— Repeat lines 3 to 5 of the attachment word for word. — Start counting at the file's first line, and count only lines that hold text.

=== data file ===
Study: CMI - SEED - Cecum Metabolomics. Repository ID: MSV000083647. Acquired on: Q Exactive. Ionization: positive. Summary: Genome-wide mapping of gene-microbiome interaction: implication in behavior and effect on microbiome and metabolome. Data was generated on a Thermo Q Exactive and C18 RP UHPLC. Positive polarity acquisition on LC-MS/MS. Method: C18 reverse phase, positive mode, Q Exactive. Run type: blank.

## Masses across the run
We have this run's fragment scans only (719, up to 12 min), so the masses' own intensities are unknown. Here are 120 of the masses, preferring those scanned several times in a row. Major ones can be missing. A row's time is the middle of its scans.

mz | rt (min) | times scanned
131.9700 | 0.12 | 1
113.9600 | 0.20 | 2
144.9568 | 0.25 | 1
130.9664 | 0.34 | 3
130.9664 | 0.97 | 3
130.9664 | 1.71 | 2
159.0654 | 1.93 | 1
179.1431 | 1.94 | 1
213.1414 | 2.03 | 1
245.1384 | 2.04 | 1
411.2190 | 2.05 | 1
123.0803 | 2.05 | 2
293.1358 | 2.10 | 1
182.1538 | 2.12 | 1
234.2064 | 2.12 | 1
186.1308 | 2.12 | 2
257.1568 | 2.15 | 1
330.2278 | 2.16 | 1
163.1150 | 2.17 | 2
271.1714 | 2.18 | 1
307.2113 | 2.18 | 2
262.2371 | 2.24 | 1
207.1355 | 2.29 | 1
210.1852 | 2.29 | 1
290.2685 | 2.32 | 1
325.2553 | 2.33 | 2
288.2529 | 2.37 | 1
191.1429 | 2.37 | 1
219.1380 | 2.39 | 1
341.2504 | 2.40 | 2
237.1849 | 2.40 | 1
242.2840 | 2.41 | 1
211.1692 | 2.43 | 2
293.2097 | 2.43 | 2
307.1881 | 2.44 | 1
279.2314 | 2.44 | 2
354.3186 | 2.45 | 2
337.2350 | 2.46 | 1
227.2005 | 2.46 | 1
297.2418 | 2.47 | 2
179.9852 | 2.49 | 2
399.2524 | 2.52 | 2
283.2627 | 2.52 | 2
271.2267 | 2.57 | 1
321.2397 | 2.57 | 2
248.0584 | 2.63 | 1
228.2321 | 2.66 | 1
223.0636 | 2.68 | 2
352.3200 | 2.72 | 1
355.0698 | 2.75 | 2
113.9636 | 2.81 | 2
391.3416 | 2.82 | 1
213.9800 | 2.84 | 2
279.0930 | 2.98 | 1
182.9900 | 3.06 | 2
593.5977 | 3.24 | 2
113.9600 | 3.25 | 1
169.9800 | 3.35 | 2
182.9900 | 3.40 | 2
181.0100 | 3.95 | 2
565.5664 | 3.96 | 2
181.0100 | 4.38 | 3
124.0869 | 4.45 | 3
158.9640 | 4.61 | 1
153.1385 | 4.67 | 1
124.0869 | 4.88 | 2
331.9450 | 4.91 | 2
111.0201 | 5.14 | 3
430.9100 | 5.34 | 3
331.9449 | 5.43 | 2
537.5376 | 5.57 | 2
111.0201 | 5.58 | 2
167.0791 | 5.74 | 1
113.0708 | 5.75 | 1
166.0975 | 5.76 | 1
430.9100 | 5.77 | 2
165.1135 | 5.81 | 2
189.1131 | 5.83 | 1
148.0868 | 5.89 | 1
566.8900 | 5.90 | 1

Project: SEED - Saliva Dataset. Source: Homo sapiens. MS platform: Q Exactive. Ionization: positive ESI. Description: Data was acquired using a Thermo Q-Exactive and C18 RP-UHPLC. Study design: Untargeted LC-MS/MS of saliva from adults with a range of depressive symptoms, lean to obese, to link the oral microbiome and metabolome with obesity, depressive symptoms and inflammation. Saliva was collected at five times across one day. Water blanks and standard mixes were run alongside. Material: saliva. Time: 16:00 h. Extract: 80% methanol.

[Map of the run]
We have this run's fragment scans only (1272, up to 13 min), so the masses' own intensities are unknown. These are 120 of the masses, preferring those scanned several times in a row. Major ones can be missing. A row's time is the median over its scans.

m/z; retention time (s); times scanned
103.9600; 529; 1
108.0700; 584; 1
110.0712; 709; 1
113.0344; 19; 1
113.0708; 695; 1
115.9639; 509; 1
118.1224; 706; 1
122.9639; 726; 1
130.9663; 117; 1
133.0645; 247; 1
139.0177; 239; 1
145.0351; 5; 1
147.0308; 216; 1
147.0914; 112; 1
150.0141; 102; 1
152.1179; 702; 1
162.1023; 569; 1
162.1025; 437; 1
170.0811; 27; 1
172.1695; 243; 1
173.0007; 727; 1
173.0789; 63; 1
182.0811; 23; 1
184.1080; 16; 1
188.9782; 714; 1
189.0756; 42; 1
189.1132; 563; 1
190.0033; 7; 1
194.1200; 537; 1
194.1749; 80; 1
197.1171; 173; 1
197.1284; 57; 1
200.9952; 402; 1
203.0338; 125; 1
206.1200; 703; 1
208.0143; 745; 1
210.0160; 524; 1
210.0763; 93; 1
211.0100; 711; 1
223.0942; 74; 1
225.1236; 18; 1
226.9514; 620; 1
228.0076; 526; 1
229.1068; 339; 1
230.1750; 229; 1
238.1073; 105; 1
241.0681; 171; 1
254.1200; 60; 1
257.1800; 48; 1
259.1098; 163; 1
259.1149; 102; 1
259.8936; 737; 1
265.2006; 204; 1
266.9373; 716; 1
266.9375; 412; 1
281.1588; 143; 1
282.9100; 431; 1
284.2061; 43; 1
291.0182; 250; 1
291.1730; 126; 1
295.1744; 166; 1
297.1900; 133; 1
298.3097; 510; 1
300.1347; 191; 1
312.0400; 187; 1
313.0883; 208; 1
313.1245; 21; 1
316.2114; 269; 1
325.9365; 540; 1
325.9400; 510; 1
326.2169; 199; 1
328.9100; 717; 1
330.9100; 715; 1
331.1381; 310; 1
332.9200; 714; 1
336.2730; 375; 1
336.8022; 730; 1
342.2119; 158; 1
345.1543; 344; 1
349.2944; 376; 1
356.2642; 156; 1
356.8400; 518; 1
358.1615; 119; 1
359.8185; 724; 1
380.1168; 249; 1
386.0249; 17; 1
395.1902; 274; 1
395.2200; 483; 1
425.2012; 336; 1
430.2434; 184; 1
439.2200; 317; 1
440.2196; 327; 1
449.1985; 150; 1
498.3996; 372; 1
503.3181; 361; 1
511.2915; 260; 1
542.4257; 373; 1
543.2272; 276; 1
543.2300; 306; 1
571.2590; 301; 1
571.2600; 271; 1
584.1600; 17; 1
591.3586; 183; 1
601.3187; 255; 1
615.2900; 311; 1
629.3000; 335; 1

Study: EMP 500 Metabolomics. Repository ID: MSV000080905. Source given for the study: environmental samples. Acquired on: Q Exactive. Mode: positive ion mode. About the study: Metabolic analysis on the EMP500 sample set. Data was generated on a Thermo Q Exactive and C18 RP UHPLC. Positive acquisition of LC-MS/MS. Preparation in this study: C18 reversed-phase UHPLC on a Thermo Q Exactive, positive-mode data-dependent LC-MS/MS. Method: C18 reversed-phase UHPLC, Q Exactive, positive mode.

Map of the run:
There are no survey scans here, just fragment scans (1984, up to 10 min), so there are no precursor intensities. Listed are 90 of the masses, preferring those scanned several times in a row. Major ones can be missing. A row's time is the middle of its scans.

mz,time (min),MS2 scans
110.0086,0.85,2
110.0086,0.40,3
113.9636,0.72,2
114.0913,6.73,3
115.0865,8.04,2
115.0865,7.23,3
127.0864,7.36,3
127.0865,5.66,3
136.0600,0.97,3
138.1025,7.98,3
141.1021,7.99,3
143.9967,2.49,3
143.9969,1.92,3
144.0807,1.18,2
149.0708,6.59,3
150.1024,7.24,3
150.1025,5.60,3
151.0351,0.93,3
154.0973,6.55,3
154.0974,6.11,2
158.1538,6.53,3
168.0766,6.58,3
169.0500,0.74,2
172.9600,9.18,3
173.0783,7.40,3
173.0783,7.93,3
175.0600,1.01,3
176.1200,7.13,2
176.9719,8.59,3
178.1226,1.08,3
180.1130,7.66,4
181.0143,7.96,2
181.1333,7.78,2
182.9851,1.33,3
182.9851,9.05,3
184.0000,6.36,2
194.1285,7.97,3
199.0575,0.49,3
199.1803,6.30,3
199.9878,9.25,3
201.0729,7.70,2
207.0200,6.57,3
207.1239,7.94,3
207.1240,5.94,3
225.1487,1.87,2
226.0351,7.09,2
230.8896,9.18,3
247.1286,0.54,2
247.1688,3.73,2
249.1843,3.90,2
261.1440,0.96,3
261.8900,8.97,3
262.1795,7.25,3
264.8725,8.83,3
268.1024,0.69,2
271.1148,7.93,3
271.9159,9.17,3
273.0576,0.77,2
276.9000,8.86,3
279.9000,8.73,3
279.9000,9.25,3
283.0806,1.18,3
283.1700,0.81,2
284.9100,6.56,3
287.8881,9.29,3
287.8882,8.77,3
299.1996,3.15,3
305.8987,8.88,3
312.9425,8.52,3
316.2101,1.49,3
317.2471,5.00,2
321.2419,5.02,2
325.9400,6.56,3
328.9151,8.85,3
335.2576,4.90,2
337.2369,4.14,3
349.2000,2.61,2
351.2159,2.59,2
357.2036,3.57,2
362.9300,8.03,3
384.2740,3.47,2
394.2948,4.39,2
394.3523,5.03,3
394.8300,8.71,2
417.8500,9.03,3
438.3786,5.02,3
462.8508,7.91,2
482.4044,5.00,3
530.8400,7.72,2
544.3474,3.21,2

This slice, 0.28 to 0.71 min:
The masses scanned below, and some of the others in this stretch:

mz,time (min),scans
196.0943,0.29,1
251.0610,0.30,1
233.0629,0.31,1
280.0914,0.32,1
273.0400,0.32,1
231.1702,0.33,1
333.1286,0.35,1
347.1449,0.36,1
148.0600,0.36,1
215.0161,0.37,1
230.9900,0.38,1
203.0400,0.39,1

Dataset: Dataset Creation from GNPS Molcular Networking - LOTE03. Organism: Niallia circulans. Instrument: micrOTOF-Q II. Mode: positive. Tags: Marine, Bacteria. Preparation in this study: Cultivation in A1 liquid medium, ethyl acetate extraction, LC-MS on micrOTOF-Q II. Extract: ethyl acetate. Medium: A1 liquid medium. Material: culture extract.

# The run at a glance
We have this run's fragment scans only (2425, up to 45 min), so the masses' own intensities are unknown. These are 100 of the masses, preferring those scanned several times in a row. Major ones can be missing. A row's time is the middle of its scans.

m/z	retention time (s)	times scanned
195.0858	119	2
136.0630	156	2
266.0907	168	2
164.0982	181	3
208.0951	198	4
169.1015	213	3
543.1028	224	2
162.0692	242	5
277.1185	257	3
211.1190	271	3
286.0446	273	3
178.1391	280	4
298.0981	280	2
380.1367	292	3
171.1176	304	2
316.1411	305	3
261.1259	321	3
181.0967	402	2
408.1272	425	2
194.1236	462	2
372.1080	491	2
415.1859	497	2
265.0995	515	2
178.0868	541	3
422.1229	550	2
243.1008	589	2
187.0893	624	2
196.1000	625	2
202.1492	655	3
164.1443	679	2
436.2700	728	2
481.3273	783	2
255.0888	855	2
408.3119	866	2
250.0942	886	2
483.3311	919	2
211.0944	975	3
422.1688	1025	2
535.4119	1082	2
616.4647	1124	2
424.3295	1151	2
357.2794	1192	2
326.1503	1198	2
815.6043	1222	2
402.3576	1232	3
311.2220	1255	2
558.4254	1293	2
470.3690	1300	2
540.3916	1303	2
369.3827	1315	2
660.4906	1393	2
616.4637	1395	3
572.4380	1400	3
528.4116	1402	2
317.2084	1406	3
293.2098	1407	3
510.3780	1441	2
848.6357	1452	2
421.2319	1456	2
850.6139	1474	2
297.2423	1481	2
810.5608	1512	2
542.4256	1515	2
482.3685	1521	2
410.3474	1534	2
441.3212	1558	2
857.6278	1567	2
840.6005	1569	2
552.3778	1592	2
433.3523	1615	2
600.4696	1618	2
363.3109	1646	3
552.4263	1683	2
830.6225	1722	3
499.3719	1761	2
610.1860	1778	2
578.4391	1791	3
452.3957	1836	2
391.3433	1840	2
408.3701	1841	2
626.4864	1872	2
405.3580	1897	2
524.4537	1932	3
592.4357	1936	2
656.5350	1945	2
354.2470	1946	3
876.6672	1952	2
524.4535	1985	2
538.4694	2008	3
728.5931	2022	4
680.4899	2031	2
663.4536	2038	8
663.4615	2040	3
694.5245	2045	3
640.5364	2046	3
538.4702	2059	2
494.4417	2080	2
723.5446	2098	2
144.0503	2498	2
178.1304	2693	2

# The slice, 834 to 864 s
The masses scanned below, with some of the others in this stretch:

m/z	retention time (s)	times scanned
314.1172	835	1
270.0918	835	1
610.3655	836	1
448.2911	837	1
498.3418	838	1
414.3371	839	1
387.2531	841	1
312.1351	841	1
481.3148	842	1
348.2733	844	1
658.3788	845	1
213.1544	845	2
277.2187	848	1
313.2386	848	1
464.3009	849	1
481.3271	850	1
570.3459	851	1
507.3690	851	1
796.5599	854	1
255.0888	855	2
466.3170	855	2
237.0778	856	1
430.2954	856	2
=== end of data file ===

We have this run's fragment scans only (719, up to 12 min), so the masses' own intensities are unknown. Here are 120 of the masses, preferring those scanned several times in a row. Major ones can be missing. A row's time is the middle of its scans.

mz | rt (min) | times scanned
131.9700 | 0.12 | 1